Nights in the Maramataka | the Māori lunar month

The Māori lunar calendar is called the Maramataka, which literally means the turning of the moon. It marks the phases of the moon in a lunar month.

Each night, which also typically marks a day, was given a name and over time each day/night was accompanied by information guiding fishing, gardening, and other activities in the natural world.

During a typical lunar month, some days are noted as being favourable for resource harvesting, whereas other days are known to be unfavourable.

Māori woman gardening with a tool called a timo

Caption

Māori woman gardening with a timo, date unknown. Photograph by Lindsay Charles. Te Papa

The lunar cycle

A typical lunar month cycle lasts for 29.53 days. Each night carries a name according to the Maramataka. For example, Whiro is the first night of the new moon, Tirea is the second night, and so on until Mutuwhenua, the last night.

The cycle starts again with the appearance of the next new moon, with Whiro, Tirea, and so on.

The following names for the days of the lunar month have been taken from the Maramataka of a number of iwi. The differences are only in the sequence of the phases. As many names were similar, the Māori Language Commission decided to use those employed by the majority.

*All images of the moon courtesy of Maurice Collins

Using the moon to understand nature

The Maramataka below was taken from a 1918 book by ethnologist Elson Best. It was provided to him by Rev. Metara Te Aomarere of Ōtaki, but the calendar itself was credited to Mita Te Tai.

It names the 29.53 nights in the lunar calendar and the symbols next to each night represent how favourable the night was for certain food gathering activities.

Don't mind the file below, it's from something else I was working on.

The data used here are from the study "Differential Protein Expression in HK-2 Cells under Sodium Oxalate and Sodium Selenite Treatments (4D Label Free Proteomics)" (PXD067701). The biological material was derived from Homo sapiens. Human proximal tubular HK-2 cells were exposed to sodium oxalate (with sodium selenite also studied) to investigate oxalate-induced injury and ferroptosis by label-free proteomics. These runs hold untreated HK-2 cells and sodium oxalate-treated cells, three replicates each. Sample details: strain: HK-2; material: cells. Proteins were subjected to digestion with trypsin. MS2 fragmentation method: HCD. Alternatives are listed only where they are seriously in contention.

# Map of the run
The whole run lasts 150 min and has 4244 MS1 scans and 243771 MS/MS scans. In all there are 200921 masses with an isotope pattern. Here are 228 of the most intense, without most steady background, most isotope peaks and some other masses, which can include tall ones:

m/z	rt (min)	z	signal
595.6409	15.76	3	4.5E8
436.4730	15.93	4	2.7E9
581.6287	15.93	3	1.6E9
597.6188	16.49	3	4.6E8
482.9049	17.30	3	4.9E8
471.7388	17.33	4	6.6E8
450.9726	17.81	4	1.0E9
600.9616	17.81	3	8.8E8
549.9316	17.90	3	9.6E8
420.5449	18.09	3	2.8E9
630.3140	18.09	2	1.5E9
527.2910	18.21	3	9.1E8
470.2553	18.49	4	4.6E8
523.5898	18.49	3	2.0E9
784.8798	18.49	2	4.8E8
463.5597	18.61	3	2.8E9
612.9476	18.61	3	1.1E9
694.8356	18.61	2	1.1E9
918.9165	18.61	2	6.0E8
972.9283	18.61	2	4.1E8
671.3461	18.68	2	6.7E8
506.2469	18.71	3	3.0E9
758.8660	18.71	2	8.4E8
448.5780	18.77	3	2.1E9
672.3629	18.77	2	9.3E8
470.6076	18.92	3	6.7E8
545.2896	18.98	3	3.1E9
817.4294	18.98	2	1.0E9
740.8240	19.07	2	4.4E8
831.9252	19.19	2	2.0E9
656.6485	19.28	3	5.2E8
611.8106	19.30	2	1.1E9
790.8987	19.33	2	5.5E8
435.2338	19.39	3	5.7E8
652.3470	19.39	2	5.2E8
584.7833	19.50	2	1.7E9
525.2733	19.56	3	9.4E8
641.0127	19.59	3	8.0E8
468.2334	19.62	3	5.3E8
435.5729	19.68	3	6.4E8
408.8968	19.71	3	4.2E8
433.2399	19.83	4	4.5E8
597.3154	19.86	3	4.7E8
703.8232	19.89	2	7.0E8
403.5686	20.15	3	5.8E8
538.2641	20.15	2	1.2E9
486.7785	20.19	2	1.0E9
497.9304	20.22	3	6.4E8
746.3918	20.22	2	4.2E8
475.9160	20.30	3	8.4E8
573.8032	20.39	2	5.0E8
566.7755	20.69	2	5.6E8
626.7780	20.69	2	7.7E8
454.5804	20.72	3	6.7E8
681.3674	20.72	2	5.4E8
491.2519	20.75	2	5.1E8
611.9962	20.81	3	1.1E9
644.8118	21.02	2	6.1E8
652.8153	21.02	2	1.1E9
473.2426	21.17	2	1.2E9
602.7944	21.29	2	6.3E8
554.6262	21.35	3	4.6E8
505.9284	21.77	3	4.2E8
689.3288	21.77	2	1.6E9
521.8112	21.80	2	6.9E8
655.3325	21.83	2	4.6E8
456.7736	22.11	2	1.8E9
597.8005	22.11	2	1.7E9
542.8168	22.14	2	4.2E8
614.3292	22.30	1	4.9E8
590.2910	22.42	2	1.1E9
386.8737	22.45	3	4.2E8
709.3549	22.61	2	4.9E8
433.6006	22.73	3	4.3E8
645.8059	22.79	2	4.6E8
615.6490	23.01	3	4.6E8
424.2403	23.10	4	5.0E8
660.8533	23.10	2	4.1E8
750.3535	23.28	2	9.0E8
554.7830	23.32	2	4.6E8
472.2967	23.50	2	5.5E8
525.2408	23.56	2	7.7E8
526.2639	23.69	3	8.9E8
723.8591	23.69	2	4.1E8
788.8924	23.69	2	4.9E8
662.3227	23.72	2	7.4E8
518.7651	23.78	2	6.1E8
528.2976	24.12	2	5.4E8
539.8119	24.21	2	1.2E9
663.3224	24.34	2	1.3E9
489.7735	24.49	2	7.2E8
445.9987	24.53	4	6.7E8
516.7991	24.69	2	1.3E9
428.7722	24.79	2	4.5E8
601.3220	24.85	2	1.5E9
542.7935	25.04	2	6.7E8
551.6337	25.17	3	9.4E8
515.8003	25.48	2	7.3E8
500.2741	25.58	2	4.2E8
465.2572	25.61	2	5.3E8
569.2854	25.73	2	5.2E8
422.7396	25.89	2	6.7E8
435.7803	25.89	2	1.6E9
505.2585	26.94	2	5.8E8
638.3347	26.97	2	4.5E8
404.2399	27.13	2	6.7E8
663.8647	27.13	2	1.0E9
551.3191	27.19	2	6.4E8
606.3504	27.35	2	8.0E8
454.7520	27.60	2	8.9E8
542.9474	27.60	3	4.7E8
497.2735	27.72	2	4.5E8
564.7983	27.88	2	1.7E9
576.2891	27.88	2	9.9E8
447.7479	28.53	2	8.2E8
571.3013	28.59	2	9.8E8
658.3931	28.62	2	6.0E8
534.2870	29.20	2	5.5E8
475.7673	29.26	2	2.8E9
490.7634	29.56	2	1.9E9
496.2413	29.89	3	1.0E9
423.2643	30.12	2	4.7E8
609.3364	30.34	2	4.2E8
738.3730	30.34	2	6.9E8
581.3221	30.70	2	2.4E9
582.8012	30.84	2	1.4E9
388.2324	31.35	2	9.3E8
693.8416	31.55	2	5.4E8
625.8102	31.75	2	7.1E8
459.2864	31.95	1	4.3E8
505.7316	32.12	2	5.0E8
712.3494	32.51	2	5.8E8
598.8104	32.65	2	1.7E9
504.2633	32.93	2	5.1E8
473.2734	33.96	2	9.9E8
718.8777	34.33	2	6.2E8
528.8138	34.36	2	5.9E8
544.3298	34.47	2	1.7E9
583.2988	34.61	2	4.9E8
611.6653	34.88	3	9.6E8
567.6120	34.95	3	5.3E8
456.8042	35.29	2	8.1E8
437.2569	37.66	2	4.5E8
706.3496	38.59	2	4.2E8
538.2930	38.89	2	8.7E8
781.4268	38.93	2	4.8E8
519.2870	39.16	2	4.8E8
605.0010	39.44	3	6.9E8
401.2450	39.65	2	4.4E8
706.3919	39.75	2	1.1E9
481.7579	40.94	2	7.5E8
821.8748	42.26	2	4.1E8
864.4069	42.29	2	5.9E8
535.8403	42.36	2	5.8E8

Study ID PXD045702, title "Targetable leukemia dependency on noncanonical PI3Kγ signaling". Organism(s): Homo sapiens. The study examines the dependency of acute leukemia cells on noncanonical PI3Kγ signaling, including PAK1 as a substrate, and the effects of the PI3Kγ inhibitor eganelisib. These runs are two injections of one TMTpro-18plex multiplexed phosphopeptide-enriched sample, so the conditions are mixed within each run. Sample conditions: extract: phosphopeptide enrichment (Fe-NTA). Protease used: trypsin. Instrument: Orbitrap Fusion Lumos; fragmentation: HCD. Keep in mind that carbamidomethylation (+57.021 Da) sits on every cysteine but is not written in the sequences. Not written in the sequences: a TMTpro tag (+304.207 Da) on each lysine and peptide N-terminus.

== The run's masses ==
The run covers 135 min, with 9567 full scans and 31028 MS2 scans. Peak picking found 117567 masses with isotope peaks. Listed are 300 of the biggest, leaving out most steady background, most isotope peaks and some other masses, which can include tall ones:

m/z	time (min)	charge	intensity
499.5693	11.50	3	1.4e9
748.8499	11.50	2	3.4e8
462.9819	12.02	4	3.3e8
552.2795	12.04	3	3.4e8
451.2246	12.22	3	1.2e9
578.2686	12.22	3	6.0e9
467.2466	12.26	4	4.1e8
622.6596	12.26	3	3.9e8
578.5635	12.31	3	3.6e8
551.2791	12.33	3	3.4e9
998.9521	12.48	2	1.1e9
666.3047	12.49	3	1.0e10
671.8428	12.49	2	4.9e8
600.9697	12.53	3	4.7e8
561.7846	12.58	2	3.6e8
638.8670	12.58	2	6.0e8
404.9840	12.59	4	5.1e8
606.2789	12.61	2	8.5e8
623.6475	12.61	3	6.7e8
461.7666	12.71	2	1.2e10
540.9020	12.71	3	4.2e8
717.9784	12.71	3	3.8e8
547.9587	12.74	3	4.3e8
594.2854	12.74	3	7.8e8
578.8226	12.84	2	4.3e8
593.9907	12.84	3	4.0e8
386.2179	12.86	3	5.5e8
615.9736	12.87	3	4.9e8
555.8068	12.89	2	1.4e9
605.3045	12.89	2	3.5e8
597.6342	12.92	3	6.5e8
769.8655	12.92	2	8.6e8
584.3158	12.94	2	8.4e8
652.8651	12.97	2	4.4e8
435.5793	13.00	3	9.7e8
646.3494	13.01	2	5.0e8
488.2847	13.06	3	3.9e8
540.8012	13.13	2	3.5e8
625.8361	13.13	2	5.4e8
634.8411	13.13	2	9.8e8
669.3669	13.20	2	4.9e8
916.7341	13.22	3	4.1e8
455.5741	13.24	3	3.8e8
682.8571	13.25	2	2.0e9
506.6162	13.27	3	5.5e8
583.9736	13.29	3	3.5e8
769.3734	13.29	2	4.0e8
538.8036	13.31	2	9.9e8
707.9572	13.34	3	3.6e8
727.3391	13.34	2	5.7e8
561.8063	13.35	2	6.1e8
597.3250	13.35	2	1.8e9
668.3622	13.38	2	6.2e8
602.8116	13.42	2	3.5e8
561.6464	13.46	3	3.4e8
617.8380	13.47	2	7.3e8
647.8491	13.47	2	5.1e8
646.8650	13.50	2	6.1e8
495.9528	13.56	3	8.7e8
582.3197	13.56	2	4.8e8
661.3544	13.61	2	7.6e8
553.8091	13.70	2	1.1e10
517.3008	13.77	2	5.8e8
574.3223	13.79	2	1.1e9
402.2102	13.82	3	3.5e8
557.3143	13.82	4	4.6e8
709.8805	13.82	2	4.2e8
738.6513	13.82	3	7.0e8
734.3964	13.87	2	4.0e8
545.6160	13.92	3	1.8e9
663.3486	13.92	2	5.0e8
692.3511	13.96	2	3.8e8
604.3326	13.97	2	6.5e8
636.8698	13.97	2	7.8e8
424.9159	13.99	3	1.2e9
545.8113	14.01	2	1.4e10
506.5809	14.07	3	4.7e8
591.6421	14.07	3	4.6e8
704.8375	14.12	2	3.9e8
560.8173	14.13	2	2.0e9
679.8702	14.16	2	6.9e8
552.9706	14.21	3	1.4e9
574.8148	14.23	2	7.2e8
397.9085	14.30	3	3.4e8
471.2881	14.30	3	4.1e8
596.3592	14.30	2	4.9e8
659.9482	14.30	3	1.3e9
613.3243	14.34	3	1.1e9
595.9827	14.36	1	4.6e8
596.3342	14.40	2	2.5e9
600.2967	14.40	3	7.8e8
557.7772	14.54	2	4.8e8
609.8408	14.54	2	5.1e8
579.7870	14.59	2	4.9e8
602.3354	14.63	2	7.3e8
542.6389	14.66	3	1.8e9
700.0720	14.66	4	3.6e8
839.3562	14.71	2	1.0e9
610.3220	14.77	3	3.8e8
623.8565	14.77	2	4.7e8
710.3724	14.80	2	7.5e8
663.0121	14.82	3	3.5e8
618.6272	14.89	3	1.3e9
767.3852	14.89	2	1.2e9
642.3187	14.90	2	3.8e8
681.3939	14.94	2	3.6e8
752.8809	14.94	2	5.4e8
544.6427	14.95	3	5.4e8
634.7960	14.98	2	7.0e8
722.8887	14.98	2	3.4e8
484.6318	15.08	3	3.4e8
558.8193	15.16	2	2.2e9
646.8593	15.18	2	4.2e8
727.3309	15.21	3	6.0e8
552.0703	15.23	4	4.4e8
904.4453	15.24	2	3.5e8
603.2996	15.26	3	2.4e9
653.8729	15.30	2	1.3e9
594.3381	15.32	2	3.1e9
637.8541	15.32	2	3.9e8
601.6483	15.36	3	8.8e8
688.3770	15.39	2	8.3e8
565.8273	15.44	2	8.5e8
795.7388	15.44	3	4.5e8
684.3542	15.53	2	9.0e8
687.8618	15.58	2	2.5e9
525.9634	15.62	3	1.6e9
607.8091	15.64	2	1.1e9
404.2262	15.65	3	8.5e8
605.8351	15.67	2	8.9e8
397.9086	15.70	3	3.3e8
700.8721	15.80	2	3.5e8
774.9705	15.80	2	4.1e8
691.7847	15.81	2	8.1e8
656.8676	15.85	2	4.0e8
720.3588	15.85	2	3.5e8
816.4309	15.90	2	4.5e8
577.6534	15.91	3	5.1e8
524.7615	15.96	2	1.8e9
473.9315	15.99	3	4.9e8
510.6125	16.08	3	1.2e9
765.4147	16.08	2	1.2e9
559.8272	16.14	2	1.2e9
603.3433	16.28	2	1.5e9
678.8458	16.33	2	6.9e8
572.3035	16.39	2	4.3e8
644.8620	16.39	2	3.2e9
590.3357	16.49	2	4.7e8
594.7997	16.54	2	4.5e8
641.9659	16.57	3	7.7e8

For instance, straight lines indicated good nights for line fishing, and black dots for fishing by torchlight. A night such as Whiro, with a dot and a line, was good for both.

A night such as Atua ‘is always condemned as unlucky for all forms of food-seeking’.

A diagram of a Maramataka

Caption

A Maramataka from a book by Elsdon Best, Fishing methods and devices of the Maori. Dominion Museum, 1929, p. 94

Do people still use the lunar days today?

Fishing and planting food by the way of the moon, the tides, and the elements is still common today – and so the Maramataka still plays an important part in people’s lifestyle.

For example, eel fishing is not productive on the full moon (Rākaunui) because bright moon light would not allow the eel to hunt as its prey could see them. Eels don’t have very good eyesight, and generally avoid bright conditions. They tend to hunt and be more active when the conditions favour their sensory systems (smell, vibrations).

Eels in a stream

Caption

Tuna (eels) at Battle Hill, 2016. Te Papa

Shellfish tend to be more common after a low tide as there’s more reef or beach to access with a spring tide – and the tides are controlled by the moon’s current phase.

When it comes to planting crops the gravitational pull of the moon is thought by some to influence how much water is in the soil. The amount of light coming from the moon may be another contributing factor. This may be why, according to the Maramataka, there are good and bad days for planting seeds.